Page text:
Michigan St. faces more badgering

Wisconsin undeterred, although 0-3 against Spartans this season

April 01, 2000|By Jamison Hensley | Jamison Hensley,SUN STAFF

INDIANAPOLIS -- It's a long way from Hollywood, but a short road for the Michigan State basketball team to end a year's worth of frustration.

While the Spartans have remained focused on their unresolved goal since losing to Duke in last year's Final Four, Wisconsin has drawn on different motivation heading into today's NCAA tournament semifinal game at RCA Dome.

The Badgers practiced two days ago at Hinkle Fieldhouse, the site that served as the backdrop for the movie "Hoosiers," which told the story of a 1950s small-town high school team overcoming the odds to win the Indiana state title. Wisconsin coach Dick Bennett has watched the movie 18 times and could be accused of stealing that team's methodical style.

But Bennett has seen another script as well, the one in which Wisconsin has lost to Big Ten rival Michigan State three times in the past two months. In reality, the Spartans are considered the contender and the Badgers are still pretenders.

"I'd be lying if I said there weren't any seeds of doubt," Bennett said. "When a team beats you three times, then you perhaps say that's a superior team."

The Spartans (30-7), the tournament's lone surviving top seed, may not bring the most captivating story line, but they do bring a dose of sanity to this upset-filled NCAA tournament.

They have the playmaker in Mateen Cleaves. They have the finisher in Morris Peterson.

They beat teams up for rebounds. They beat teams down the floor for layups.

The Big Ten champions have grit, flash and, more importantly, some unfinished business.

"I think last year, we were the little kid in the candy store, just wanting to buy some candy," Peterson said. "This year, we've come to buy some candy."

The Badgers (22-13), though, have a reputation of stealing what isn't supposed to be theirs. The eighth seed out of the West is 8-4 against ranked teams not wearing Spartan green and has forced 178 turnovers while allowing 230 baskets in those games.

At Wisconsin, it's a system based on low scoring and high intensity.

If the Badgers don't wear down their opponent on defense, they'll lull them to sleep on offense. With no one able to break down teams off the dribble, Wisconsin runs down the shot clock and makes defenders run through a series of screens.

How strange is this approach? Mark Vershaw, a 6-foot-9 forward, leads the team in scoring (11.9), assists (3.3) and three-point shooting (53.8 percent). And the defensive enforcer is Mike Kelley, a 6-3, 185-pound point guard.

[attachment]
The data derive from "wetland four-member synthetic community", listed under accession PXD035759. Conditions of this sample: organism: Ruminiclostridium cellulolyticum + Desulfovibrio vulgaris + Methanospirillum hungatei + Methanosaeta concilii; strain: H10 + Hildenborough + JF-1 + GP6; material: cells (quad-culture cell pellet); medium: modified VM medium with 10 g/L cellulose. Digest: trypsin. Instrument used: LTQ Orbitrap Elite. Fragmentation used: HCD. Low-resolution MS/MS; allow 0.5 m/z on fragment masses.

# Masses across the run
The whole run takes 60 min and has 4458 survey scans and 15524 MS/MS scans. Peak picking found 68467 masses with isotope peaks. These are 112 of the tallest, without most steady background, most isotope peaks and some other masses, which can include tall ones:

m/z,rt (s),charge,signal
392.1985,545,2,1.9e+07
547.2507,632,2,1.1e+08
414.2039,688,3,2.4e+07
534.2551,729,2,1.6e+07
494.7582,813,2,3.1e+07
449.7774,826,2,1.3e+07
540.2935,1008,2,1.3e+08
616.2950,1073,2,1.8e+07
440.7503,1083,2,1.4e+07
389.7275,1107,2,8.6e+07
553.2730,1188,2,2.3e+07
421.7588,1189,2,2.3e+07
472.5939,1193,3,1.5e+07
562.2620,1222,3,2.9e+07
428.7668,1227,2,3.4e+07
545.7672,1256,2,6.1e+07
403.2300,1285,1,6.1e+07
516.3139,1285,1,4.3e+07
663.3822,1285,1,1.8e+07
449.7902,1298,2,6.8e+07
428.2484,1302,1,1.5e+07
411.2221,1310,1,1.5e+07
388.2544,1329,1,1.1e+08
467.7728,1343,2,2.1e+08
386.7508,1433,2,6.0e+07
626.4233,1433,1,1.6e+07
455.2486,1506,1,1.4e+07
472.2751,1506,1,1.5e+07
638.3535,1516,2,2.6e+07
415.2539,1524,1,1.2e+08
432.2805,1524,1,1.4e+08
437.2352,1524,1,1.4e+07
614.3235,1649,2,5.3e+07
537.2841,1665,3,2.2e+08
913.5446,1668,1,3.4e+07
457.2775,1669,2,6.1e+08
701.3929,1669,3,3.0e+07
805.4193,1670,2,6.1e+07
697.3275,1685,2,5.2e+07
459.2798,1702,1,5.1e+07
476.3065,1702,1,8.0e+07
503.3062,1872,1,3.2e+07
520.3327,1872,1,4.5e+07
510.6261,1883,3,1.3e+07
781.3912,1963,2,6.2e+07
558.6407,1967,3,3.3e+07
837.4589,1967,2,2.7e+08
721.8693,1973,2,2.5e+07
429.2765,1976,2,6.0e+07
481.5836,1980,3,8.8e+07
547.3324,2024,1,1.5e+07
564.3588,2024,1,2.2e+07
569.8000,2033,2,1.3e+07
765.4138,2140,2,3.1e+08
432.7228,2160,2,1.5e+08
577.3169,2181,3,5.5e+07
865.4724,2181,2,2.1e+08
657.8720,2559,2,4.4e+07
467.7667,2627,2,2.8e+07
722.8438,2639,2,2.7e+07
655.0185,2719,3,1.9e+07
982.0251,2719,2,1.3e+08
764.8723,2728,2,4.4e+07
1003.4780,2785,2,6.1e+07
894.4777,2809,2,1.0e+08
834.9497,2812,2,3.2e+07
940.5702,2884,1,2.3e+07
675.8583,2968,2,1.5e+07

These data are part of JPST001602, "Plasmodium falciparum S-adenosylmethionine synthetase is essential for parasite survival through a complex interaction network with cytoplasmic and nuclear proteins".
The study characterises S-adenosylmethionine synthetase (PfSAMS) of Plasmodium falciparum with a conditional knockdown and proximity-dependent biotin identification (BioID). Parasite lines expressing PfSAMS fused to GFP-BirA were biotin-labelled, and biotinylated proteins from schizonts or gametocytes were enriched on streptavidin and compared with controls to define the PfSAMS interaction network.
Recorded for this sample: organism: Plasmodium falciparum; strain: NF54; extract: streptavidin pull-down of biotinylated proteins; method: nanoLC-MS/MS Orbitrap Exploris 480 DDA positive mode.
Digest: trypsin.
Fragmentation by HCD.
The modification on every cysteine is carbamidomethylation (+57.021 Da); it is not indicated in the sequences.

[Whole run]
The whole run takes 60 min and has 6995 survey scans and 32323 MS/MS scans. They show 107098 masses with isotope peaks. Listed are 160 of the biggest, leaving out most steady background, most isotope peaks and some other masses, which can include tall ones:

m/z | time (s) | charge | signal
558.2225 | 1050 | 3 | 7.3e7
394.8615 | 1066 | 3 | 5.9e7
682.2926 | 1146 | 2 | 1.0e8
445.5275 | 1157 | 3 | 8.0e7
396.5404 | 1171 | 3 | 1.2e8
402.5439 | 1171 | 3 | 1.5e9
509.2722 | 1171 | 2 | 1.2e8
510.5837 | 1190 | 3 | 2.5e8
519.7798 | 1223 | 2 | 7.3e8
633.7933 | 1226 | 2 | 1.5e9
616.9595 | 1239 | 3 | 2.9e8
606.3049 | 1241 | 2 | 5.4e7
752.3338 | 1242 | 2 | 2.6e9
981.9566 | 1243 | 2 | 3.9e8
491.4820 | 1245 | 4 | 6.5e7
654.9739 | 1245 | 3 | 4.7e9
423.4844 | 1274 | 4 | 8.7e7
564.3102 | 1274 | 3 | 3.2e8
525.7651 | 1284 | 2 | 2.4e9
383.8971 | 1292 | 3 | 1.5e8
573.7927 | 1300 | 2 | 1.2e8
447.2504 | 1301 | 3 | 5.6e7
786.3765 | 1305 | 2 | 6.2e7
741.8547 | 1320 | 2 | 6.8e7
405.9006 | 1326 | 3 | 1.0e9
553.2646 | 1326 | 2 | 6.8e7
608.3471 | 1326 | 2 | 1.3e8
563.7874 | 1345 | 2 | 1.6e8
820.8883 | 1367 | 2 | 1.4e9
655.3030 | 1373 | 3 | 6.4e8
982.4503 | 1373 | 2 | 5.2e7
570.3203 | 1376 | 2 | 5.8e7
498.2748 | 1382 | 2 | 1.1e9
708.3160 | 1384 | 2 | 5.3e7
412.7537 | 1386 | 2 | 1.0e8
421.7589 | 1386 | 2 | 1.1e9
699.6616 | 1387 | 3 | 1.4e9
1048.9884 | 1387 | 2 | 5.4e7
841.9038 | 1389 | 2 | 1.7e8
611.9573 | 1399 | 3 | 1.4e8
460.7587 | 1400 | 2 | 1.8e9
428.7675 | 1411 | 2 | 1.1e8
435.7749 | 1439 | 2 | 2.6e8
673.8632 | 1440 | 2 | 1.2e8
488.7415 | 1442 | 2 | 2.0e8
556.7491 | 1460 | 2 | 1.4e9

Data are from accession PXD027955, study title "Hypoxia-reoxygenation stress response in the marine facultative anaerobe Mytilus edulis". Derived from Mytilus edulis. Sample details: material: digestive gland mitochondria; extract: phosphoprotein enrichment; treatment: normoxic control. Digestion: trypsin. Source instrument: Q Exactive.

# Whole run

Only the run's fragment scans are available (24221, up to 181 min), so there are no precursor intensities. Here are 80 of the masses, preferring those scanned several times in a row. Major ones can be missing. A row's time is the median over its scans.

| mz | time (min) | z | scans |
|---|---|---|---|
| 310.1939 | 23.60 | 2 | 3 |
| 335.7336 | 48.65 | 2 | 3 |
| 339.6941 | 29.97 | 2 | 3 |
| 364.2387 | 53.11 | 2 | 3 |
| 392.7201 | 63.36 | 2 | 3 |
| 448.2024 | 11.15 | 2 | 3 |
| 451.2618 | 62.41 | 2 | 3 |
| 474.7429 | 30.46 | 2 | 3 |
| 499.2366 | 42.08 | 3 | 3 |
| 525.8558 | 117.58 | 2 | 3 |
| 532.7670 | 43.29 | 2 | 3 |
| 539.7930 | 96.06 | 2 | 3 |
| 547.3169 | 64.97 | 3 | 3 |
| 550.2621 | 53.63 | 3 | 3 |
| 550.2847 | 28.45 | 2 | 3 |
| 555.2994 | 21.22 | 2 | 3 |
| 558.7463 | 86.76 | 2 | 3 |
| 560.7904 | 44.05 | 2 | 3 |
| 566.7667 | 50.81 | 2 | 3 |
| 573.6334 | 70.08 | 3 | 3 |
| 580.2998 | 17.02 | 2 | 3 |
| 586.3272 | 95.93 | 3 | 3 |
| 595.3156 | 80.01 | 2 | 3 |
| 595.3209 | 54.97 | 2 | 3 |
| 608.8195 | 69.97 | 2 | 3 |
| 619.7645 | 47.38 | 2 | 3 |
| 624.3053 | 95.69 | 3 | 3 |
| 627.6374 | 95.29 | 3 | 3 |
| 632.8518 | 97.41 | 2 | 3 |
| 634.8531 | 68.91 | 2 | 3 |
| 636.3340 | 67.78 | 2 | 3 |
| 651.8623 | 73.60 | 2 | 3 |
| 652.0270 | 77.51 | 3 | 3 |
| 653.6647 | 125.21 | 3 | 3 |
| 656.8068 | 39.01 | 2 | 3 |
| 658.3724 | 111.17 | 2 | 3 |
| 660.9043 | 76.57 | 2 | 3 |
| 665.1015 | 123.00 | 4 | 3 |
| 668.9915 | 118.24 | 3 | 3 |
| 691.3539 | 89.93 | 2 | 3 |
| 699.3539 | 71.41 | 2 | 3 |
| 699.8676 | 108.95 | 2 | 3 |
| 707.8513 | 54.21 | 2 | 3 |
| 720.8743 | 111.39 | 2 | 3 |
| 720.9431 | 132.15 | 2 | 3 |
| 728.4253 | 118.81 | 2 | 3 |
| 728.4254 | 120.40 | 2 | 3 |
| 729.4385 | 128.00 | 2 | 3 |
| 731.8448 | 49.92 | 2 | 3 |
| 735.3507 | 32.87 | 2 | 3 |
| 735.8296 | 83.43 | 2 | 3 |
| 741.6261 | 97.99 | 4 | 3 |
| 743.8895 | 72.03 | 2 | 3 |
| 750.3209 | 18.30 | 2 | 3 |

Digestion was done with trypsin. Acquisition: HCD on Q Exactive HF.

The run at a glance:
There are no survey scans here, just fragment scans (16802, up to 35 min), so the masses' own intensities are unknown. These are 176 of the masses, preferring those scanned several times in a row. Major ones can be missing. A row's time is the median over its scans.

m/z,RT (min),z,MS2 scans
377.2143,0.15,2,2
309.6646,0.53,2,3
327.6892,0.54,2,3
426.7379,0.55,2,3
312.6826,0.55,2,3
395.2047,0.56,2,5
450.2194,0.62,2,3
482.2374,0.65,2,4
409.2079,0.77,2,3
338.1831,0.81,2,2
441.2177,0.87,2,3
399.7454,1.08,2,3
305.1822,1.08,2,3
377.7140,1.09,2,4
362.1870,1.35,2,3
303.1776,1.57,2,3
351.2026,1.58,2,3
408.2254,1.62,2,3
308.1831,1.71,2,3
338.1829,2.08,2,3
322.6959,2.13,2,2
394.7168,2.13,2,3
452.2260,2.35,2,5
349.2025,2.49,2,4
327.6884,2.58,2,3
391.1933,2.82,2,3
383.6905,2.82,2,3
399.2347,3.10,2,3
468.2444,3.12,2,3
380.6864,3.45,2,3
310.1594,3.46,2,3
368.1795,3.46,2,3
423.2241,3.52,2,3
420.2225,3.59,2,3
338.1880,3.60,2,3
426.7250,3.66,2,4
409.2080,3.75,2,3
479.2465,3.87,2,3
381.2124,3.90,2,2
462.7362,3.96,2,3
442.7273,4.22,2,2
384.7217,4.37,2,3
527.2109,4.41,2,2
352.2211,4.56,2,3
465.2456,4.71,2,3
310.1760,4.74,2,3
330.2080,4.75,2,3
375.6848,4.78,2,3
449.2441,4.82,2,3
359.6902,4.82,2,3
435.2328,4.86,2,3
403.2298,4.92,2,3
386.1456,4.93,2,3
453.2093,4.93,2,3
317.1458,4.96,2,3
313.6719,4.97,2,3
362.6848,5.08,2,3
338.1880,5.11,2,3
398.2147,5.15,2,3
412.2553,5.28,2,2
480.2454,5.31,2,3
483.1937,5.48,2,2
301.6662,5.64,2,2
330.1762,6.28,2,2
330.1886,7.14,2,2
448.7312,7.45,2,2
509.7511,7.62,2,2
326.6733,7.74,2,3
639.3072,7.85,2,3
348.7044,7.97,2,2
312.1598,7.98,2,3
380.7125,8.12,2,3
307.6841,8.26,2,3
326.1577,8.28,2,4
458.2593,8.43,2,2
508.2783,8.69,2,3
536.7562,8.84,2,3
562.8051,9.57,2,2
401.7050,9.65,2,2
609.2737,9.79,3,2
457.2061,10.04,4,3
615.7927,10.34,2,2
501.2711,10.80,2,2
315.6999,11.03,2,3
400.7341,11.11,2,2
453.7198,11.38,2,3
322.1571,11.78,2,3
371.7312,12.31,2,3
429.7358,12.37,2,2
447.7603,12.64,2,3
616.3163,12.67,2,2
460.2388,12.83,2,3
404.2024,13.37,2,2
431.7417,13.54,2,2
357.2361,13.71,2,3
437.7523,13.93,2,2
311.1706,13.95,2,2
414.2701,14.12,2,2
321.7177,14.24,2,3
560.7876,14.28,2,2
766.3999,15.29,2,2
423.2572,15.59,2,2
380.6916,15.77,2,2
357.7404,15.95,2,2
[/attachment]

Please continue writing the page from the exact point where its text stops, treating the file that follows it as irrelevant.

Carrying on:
It's not an easy physical style to adapt against, and the Badgers capitalized on that by upsetting top-seeded Arizona and No. 4 Louisiana State in the West Regional. But the Spartans not only understand Wisconsin's philosophy, they know how to beat it.

"I kind of look forward to playing Wisconsin," Michigan State center Andre Hutson said. "You know the way they play that you're going to have to play your best to win."

Still, does winning three times by an average of 10.3 points give Michigan State any edge?

"None," Spartans coach Tom Izzo said. "In all honesty, I think it makes it more difficult."

Some of his players, however, don't share in the party line.

"I think it has to give us a little extra confidence," said forward A. J. Granger. "You can't overlook that."

Or overlook the Spartans' defense, which has taken a back seat to the Badgers'.

But Wisconsin is all too familiar with how Michigan State guards. The Badgers have only converted 51 of 149 shots (34.2 percent) against Michigan State and have averaged just 48 points.

The Spartans usually give one chance each possession by sending four players to the boards to limit offensive rebounds. And once teams catch the ball, it's only a short time before a quick defender cuts off any opportunity.

"You have to do everything right to get that look at the basket, and then they cut into it," Bennett said. "They're in your face so quickly that they affect your percentage."

Yet Bennett has a clear view of his chances today.

Michigan State is the only team to beat Wisconsin since Feb. 2. The Spartans routed the Badgers by 17 points on Feb. 12 in Madison, Wis., and led them by 13 at halftime three weeks ago.

That's the reality for Wisconsin, which isn't exactly happy to see how its story line ends.

"Well, candidly, I'd rather be playing someone else," Bennett said. "Without reservation, I can say that. They are as complete as I can imagine a team can be."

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